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Tales from the Crypt: The Complete First Season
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Here's some grisly good news for fear fans: the first season of HBO's long-running TV horror anthology Tales from the Crypt, based on the notorious '50s-era E.C. comic books, emerges on DVD in a two-disc set that's sure to have 'em shrieking (with joy, of course). Shepherded by a host of top Hollywood producers and directors (including Joel Silver, Richard Donner, Robert Zemeckis, and Walter Hill), the Tales from the Crypt series brought together major talent both in front of and behind the camera to give life to E.C.'s over-the-top stories of gruesome revenge and ghastly terror. Season 1 offers six star-studded spooktaculars, including Donner's "Dig That Cat He's Real Gone," with The Sopranos' Joe Pantoliano as a carnival performer with a knack for surviving horrible endings; Zemeckis's "And All Through the House," with Larry Drake as a homicidal Santa Claus terrorizing a woman who has just killed her husband (this story was also adapted in the 1972 theatrical version of Crypt); and Hill's "The Man Who Was Death," featuring a topnotch performance by William Sadler as a jailhouse executioner who takes the law into his own hands. Comic purists may decry liberties taken by updating the original stories (and current audiences may find elements in some episodes out of date, most notably Mary Lambert's "Only Sin Deep"), but the blend of gore and black humor should keep most horror heads happy, as should the chattering presence of the animatronic Crypt Keeper (well-voiced by John Kassir), who serves as the show's ghost host.
The two-disc set's chief extra is an interesting documentary about the original comics, featuring interviews with co-editor Al Feldstein and legendary artist Jack Davis, as well as directors and authors inspired by the comics like George Romero, John Carpenter, and R.L. Stine. The Crypt Keeper also weighs in with a new intro for the DVD, as well as his reminiscences of the first-season episodes, complete with plenty of behind-the-scenes production photos. In short, pleasant screams are ensured for all. --Paul Gaita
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1 - THE MAN WHO WAS DEATH - This story is about an out of work executioner who decides to take the law into his own hands. Very entertaining, and a classic "just desserts" situation.
2 - AND ALL THROUGH THE HOUSE - My personal favourite of the first season. This tale is about a lady who kills her husband for the inheritance money, only to later hear that there is an escaped mental patient on the loose... Dressed up like Santa Claus!
3 - DIG THAT CAT... HE'S REAL GONE - This story is about a man who is scientifically experimented on with cat genes, which afterwards gives him nine lives! Definitely far-fetched, but awesome nonetheless.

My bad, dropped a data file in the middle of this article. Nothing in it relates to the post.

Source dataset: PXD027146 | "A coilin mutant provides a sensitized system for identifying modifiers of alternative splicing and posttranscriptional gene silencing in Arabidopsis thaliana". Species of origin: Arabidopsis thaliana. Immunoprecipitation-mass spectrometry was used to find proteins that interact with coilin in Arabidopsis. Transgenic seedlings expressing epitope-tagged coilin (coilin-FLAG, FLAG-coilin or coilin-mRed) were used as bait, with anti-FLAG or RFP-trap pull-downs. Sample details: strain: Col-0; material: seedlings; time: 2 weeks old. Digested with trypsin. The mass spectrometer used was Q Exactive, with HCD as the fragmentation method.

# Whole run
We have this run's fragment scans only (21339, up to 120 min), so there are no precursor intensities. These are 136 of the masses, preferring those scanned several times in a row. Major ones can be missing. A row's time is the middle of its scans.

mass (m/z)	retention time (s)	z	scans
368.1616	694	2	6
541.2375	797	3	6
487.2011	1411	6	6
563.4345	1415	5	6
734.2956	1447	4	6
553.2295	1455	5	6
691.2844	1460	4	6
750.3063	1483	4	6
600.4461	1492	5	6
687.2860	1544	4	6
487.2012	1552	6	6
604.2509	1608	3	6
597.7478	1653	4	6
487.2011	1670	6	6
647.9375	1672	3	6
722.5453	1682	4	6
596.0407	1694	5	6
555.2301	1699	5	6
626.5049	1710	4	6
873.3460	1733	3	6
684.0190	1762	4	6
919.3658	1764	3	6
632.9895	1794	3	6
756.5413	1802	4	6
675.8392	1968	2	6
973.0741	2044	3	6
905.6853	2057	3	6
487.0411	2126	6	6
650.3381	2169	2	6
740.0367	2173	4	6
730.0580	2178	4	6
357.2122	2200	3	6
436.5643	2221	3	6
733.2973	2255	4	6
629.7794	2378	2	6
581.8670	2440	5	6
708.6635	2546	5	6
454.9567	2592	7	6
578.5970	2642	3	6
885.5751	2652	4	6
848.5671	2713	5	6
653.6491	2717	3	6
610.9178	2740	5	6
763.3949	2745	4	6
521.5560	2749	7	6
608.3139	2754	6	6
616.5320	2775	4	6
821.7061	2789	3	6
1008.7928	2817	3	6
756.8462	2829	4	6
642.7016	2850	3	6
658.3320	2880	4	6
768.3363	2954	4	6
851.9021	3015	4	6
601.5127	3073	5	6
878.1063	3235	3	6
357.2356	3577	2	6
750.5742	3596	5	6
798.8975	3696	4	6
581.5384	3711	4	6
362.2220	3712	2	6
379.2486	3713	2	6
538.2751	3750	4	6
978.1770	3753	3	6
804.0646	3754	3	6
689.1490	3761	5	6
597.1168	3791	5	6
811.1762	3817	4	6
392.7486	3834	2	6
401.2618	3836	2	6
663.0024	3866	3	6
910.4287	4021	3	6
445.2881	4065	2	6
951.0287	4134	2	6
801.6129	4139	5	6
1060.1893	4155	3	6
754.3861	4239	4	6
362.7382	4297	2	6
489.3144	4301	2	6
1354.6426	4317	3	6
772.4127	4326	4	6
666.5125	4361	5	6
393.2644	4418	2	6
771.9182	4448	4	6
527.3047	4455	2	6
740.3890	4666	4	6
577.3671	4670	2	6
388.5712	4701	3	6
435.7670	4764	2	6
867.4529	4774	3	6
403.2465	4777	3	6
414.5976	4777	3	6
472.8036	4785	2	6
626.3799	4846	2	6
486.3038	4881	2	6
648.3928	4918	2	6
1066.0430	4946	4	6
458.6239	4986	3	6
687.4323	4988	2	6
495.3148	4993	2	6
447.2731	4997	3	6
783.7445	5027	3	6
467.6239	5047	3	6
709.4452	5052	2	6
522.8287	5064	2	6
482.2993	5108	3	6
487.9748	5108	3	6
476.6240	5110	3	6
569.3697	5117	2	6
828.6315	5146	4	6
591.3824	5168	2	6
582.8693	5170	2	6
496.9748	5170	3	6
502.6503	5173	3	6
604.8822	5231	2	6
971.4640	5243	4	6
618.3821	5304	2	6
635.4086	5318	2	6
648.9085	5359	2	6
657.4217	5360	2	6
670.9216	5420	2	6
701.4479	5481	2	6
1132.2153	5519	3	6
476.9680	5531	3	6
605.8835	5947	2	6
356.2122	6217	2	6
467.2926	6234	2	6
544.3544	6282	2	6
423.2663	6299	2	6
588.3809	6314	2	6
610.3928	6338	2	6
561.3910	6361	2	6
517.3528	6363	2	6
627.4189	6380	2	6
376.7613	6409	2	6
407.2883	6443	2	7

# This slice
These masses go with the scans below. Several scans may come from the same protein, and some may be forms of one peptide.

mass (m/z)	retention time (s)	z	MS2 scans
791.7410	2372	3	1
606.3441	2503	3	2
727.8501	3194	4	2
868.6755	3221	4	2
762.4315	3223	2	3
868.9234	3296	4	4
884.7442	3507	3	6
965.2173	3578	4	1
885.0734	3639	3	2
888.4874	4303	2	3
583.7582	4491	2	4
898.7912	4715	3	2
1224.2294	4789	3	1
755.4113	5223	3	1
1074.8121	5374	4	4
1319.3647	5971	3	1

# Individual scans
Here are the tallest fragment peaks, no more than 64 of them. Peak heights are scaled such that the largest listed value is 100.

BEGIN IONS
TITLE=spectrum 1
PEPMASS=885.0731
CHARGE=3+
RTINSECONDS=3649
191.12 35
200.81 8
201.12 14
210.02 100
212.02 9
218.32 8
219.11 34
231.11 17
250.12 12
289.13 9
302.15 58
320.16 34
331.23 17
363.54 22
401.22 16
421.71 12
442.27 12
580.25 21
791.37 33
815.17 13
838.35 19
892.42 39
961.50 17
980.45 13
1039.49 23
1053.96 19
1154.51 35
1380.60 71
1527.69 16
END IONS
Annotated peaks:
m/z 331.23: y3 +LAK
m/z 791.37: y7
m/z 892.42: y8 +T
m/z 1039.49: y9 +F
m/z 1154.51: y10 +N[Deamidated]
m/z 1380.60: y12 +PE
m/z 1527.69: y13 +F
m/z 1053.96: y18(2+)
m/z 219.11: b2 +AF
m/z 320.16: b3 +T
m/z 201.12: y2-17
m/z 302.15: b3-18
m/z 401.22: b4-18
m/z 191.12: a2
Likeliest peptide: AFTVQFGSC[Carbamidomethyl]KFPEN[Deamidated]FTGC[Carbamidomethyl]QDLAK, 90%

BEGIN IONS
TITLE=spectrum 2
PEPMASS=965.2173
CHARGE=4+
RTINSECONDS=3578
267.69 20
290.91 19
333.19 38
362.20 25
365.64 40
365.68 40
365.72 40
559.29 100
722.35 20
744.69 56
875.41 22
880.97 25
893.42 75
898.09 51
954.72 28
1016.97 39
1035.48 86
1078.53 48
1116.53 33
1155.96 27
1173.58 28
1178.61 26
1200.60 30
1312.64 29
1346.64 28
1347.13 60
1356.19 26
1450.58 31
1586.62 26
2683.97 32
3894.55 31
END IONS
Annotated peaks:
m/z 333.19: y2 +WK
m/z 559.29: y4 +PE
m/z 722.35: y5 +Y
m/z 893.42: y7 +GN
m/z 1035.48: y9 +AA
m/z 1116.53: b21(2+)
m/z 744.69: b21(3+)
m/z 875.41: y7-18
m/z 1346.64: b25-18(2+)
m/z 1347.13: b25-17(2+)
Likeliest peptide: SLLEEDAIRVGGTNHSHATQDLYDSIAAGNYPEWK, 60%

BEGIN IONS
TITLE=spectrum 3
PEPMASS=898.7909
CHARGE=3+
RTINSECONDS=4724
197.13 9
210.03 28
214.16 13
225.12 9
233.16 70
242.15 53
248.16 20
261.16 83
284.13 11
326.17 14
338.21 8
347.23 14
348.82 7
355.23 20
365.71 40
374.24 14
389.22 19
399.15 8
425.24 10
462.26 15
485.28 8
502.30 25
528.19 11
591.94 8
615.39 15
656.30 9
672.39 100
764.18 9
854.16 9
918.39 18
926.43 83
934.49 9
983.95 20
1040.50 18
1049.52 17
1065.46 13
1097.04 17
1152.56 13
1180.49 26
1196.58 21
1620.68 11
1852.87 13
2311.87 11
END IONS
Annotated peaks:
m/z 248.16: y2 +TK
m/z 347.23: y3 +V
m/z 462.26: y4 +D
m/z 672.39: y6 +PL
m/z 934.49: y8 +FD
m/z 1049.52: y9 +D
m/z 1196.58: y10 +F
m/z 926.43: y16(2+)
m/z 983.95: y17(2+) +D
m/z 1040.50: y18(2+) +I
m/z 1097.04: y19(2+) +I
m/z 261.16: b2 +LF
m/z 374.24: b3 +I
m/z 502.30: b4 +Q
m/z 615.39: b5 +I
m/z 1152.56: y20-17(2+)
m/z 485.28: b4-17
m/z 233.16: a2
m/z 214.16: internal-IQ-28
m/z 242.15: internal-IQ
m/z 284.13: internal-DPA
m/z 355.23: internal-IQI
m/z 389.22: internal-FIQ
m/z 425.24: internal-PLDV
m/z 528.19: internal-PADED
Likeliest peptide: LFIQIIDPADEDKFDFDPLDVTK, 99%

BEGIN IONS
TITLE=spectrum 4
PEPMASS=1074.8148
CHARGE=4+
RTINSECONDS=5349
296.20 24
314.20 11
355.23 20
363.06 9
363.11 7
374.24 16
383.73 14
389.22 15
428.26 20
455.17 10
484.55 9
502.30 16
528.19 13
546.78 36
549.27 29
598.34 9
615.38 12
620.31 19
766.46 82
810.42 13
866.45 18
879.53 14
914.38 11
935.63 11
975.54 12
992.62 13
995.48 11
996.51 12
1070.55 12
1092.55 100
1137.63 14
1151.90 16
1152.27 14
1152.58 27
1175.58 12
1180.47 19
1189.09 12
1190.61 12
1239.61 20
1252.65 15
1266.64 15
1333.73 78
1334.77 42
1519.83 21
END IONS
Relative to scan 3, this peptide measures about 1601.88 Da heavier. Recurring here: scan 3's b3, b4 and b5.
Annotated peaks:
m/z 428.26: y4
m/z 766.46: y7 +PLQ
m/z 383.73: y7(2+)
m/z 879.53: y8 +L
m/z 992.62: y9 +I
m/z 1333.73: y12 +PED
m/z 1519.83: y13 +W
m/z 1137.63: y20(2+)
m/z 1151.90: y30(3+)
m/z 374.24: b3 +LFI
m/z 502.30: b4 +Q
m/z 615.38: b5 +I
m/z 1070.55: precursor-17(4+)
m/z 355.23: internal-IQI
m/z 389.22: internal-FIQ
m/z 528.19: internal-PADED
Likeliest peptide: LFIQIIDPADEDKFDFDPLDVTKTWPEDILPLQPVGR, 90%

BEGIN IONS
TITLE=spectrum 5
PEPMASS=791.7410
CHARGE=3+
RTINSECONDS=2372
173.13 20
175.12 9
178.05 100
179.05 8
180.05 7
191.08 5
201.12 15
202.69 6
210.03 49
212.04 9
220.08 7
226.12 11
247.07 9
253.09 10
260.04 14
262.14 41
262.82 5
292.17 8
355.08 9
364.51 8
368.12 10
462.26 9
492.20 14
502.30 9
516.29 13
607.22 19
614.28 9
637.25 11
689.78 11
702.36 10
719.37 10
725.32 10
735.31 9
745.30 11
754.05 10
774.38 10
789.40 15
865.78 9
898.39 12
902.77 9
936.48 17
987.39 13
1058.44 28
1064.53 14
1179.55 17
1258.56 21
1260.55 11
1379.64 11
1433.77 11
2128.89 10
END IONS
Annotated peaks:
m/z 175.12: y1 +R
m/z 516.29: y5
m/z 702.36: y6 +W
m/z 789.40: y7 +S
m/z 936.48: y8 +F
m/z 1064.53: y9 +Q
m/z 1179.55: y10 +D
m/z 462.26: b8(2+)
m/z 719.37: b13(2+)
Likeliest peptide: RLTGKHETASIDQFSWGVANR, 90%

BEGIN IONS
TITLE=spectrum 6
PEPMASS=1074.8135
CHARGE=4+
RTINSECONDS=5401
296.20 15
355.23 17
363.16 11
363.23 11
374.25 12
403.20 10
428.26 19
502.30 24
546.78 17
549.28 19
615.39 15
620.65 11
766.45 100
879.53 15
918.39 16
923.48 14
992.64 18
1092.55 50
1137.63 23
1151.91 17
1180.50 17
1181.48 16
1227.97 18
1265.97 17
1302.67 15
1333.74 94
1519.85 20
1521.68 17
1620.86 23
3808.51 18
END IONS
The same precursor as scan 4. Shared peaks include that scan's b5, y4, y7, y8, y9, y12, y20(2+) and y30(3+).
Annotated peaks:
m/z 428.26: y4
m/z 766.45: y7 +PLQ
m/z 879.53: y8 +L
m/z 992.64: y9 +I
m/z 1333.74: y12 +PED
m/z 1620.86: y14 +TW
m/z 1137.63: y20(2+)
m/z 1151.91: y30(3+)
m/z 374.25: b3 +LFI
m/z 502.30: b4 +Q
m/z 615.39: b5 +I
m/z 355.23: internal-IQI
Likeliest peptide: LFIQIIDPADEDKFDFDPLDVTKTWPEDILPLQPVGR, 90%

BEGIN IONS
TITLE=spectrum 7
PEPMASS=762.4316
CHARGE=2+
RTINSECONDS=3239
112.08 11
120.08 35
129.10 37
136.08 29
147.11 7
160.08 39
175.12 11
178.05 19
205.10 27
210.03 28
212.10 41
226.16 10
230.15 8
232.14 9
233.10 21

4 - ONLY SIN DEEP - This story is about a prostitute who "sells" her beauty to a pawn shop owner so she can go after a rich man. I won't tell you anything else.
5 - LOVER COME HACK TO ME - My personal least favourite of the first season. It is about a man who plans to kill his newlywed wife for inheritance as they go to her aunt's mansion for a honeymoon, though the wife is more than she seems. A very dumb and over the top sex scene and in my opinion too much filler. Though watch it anyway, it is entertaining enough.
6 - COLLECTION COMPLETED - This terrifying tale is about a newly retired man who comes home only to find his wifes many (many, many) pets running about to be a nuisance. He then decides to take up taxidermy!Read more ›
Enjoyed watching every episode !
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"Dig that Cat...He's Real Gone" stars Joe Pantoliano as Ulric, a homeless alcoholic who becomes a rich and famous sideshow performer after a mad doctor (Gustav Vintas) surgically implants a cat's gland into Ulric's brain. This procedure allows him to die and return to life nine times. Morbid hilarity ensues as a carnival barker (Robert Wuhl) presents Ulric the Undying to astounded audiences who watch him get electrocuted, hanged, drowned in a tank, and shot with an arrow (among other things).
In "The Man Who was Death," Bill Sadler (who eventually starred in the 1995 Tales from the Crypt film "Demon Knight") plays Niles Talbot, a state executioner who loses his job after spending 12 years pulling the switch. This resulted because the government unexpectantly repealed the death penalty. However, not wanting to abandon his favorite occupation, Niles drifts to the other side of the law by killing criminals who were acquitted by the courts.
The frightening and festive "And All Through the House" stars Mary Ellen Trainor as a devious housewife named Elizabeth, who brutally bludgeons her husband with a poker to collect on an insurance policy. Just when she is ready to eliminate the corpse, a homicidal maniac donning a Santa Claus costume (Larry Drake) terrorizes her with an axe. Even worse, Elizabeth can't call the police for fear of being convicted of first degree murder and losing custody of her daughter.